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Hockey Sticks, Climate and Statistics

Much of the public debate about climate change revolves around whether there is evidence of increasing global temperatures due to man's impact.  In the media it is portrayed as a clash between believers and sceptics, with these groups largely defined by their attitude to this evidence.  The intensity of this debate seems to have left no middle ground and much of the media discussion is now about what the public think and the political implications rather than what might be right.  

This should be a scientific debate, aiming at finding the truth, not trying to prove preconceived positions.  By their training, scientists are normally careful about any evidence until it is well established, and they talk of working hypotheses rather than beliefs.  They move forward slowly, gathering evidence.  However the complexity of climate research clashes with the need to make decisions as early as possible if some of the predictions of climate change are correct.  It is a position that the scientific culture is not comfortable with so it is not surprising that it has not been handled well.  

As professional statisticians, we see this debate in a special light.  Statisticians are trained in collecting and assessing data and advising on how decisions might be based upon it.  Statisticians naturally ask questions such as "how accurate are the measurements?" and "is this a real data point or an estimate?".  Statisticians also try to quantify the probability of making the right decision.

Much of the debate is around the graph by the American climatologist Michael Mann and his colleagues.  This graph, often called the "hockey stick", shows historical temperatures over the past millennium.  The graph shows relatively stable temperatures until the middle of the twentieth century followed by an upward trend of a type not seen before.

The statistician asks where this data came from, especially prior to 1850 when modern thermometers became standard.  The answer is that these are composite estimates based upon indirect measures or proxies such as ice cores and tree rings.  Statisticians do not object to estimates, but do insist upon knowing how they are calculated and how precise they might be.  The commentary does not tend to state whether these are ±2 degrees or ±5 degrees - important when judging the significance of the hockey stick.  

The data since 1850 is also not without problems.  The curve tries to give global (or northern hemisphere average) temperatures, but must be based on measurements at many individual locations on the earth, and few of the locations have a continuous record.  These temperatures are also estimates - more accurate than the estimates before 1850 but are estimates all the same.  At Data Analysis Australia we can relate this debate to our own work.  In many areas of human activity ranging from road safety to energy use, the weather is an important explanatory variable.  If a drop in road crashes occurs, our analyses have been used to correct road crash rates for weather effects so that real trends can be determined.  Similarly, subtle differences in temperature can lead to economically significant changes in electricity consumption.  Our experience shows that setting up a weather record for a single region for forty years is difficult, so the global challenge over centuries is daunting.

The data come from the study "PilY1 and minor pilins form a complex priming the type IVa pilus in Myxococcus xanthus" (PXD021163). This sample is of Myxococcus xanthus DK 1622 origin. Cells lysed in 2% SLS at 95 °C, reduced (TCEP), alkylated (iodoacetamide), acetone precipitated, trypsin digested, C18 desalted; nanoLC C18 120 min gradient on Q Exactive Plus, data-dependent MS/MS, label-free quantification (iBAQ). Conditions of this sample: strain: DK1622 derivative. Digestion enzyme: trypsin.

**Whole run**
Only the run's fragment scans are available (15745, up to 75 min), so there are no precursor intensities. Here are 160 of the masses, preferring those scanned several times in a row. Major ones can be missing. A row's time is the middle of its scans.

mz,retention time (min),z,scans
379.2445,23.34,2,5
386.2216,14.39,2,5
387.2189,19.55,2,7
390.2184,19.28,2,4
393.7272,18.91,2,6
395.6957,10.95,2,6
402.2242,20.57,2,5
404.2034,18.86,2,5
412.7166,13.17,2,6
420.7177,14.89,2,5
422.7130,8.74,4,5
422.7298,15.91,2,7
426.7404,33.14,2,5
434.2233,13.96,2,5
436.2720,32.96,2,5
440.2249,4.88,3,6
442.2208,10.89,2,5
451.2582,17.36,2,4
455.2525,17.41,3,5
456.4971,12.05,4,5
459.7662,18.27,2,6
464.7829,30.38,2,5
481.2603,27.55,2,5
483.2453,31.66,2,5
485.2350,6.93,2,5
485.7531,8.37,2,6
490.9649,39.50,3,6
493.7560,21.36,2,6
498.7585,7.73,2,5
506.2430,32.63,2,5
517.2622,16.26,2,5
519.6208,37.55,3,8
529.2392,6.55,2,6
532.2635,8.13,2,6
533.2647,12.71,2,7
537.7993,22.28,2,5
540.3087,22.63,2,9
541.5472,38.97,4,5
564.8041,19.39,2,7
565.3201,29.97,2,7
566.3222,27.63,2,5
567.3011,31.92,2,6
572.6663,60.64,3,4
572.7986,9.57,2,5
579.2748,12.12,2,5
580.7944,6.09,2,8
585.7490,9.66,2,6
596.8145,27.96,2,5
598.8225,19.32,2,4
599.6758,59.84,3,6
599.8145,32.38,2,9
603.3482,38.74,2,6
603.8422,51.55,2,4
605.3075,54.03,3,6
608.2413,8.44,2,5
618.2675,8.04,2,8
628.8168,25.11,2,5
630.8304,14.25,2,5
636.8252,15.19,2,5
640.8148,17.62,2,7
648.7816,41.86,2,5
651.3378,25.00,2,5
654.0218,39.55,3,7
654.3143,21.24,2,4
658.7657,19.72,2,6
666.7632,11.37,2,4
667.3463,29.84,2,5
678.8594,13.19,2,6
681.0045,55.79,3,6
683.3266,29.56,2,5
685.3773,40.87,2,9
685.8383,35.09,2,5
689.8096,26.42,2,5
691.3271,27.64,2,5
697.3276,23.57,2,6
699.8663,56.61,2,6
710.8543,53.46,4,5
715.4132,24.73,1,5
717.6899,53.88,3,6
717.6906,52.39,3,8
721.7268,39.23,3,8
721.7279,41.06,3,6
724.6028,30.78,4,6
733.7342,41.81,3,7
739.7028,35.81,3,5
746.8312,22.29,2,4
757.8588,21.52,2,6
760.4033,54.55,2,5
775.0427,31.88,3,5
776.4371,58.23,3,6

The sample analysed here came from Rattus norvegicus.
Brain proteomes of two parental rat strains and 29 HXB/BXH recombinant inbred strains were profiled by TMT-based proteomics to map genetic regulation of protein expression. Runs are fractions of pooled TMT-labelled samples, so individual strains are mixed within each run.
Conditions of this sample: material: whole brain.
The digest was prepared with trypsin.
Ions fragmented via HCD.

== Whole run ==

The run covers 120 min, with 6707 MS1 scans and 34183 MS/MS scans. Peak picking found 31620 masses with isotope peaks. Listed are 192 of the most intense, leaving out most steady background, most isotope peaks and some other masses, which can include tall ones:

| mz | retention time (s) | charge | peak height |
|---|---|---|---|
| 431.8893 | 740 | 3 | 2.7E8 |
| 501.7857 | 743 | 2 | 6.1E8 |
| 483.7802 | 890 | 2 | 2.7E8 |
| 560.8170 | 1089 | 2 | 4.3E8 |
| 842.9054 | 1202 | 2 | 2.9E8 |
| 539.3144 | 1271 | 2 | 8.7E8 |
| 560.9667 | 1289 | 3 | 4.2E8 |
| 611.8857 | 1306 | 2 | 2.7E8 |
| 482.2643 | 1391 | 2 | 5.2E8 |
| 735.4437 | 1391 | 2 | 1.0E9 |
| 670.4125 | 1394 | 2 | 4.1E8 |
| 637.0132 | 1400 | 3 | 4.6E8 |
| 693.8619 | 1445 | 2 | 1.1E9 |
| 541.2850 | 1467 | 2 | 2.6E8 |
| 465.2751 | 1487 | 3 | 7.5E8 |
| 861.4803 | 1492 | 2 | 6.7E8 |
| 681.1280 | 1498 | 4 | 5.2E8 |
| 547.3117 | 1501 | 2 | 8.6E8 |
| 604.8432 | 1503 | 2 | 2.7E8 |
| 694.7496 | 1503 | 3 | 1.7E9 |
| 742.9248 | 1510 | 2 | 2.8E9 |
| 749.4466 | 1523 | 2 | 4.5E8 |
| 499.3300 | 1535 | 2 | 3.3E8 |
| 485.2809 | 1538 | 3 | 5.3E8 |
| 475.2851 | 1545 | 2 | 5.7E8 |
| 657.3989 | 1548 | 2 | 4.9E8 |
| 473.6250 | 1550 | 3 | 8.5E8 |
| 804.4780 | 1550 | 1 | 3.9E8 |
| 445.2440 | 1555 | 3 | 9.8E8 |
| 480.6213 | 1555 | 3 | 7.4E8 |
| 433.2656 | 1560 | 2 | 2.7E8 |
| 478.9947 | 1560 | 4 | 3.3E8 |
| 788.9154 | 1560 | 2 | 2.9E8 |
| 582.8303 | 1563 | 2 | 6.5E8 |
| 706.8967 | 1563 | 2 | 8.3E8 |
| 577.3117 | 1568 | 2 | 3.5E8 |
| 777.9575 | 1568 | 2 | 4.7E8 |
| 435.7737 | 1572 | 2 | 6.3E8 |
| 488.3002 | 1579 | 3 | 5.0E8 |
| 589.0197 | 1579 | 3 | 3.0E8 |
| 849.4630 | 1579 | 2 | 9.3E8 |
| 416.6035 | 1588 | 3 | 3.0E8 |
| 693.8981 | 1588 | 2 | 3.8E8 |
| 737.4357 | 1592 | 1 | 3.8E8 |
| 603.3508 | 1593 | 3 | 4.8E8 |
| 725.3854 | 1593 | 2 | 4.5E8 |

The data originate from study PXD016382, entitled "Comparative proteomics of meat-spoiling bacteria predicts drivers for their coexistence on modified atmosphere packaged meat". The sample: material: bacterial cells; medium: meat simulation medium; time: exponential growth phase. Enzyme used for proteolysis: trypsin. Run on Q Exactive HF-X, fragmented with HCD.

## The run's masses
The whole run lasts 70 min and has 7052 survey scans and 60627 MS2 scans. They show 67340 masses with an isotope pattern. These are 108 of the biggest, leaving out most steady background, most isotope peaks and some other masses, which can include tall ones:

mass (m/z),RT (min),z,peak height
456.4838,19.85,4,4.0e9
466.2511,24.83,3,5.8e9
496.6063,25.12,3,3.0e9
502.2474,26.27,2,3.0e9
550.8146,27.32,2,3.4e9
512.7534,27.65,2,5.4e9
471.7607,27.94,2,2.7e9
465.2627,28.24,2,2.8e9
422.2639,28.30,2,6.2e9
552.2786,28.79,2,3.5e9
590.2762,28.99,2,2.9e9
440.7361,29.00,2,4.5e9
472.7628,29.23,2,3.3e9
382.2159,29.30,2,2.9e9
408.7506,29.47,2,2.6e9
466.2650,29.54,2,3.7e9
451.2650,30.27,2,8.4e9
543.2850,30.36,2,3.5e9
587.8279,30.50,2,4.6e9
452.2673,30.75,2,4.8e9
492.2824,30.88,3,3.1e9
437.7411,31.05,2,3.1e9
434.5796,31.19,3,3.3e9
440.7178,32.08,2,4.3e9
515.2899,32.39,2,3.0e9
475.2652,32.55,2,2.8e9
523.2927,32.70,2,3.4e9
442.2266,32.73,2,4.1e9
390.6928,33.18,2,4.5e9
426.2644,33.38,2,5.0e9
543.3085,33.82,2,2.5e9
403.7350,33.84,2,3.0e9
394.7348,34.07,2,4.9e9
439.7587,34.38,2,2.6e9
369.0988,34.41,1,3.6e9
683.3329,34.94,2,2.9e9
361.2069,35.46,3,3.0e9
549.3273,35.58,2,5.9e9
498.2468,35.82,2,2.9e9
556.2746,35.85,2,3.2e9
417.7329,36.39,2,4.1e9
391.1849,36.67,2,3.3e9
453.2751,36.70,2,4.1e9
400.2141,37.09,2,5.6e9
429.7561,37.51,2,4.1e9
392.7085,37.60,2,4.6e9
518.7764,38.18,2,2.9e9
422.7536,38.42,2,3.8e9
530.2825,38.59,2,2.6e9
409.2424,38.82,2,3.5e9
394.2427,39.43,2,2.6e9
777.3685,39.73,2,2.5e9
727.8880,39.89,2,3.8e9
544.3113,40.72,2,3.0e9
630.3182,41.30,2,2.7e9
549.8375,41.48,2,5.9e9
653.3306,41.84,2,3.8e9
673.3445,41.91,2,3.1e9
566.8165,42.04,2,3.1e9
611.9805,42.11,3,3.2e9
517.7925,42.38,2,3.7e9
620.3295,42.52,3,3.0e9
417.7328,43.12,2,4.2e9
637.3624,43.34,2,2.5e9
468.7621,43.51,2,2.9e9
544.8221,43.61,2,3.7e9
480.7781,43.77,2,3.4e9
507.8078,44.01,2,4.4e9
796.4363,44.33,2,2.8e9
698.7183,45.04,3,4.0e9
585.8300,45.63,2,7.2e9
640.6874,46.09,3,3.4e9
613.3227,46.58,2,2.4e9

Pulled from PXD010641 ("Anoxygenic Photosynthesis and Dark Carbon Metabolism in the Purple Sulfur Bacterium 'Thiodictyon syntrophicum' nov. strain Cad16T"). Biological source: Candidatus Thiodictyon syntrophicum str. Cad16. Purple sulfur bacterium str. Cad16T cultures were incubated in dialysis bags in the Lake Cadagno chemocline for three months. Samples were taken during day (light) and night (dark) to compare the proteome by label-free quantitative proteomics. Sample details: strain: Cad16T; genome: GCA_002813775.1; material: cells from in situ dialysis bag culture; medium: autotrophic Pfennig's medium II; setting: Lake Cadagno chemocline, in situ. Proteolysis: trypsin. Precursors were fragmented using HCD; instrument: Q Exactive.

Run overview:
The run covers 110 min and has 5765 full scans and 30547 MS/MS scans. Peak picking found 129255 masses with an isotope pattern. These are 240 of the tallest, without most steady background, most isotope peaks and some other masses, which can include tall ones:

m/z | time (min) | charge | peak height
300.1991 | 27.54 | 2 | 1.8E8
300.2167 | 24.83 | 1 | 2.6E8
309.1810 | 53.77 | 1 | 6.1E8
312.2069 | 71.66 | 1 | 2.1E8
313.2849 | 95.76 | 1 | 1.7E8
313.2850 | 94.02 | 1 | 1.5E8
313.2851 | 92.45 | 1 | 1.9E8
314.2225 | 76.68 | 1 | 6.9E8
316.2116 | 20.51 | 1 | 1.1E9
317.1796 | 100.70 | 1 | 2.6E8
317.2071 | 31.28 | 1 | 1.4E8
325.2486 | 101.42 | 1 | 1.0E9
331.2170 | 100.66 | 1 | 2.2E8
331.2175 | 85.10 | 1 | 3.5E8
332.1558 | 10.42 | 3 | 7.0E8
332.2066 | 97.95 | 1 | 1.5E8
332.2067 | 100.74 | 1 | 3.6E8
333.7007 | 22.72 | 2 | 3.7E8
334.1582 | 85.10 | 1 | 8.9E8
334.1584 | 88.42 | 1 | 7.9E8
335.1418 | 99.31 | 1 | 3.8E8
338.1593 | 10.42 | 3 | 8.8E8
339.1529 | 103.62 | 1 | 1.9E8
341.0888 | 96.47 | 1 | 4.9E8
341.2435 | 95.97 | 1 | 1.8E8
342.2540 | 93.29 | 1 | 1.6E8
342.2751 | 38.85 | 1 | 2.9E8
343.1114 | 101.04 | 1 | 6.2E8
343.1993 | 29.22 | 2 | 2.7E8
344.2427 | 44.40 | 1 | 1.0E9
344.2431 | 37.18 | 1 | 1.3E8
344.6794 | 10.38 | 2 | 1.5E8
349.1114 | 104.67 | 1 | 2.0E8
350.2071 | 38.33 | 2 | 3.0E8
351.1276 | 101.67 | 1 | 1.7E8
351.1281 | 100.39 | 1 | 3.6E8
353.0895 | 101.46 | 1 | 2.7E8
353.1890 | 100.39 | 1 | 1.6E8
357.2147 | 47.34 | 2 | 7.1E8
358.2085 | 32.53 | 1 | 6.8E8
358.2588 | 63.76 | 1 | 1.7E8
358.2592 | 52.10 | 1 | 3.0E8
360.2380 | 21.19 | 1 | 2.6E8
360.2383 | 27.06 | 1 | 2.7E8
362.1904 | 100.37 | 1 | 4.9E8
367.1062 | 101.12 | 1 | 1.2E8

Using such data requires a high level of statistical sophistication.  The original work by Mann used standard statistical techniques such as principal components, but apparently did not have input from professional statisticians.  This does not mean that it is wrong, but it does highlight that the data used should be openly available and analysed by the statistical community.  

Recent controversies about the data used in the Intergovernmental Panel on Climate Change (IPCC) reports will doubtlessly lead to better examination of the data and other aspects of the science.  However political decisions will still need to be made with some uncertainty remaining.  Understanding the uncertainty with the risks of not acting and the risks of acting, will be critical.  Neither waiting for perfect data nor pretending the data is perfect are sensible options.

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February 2010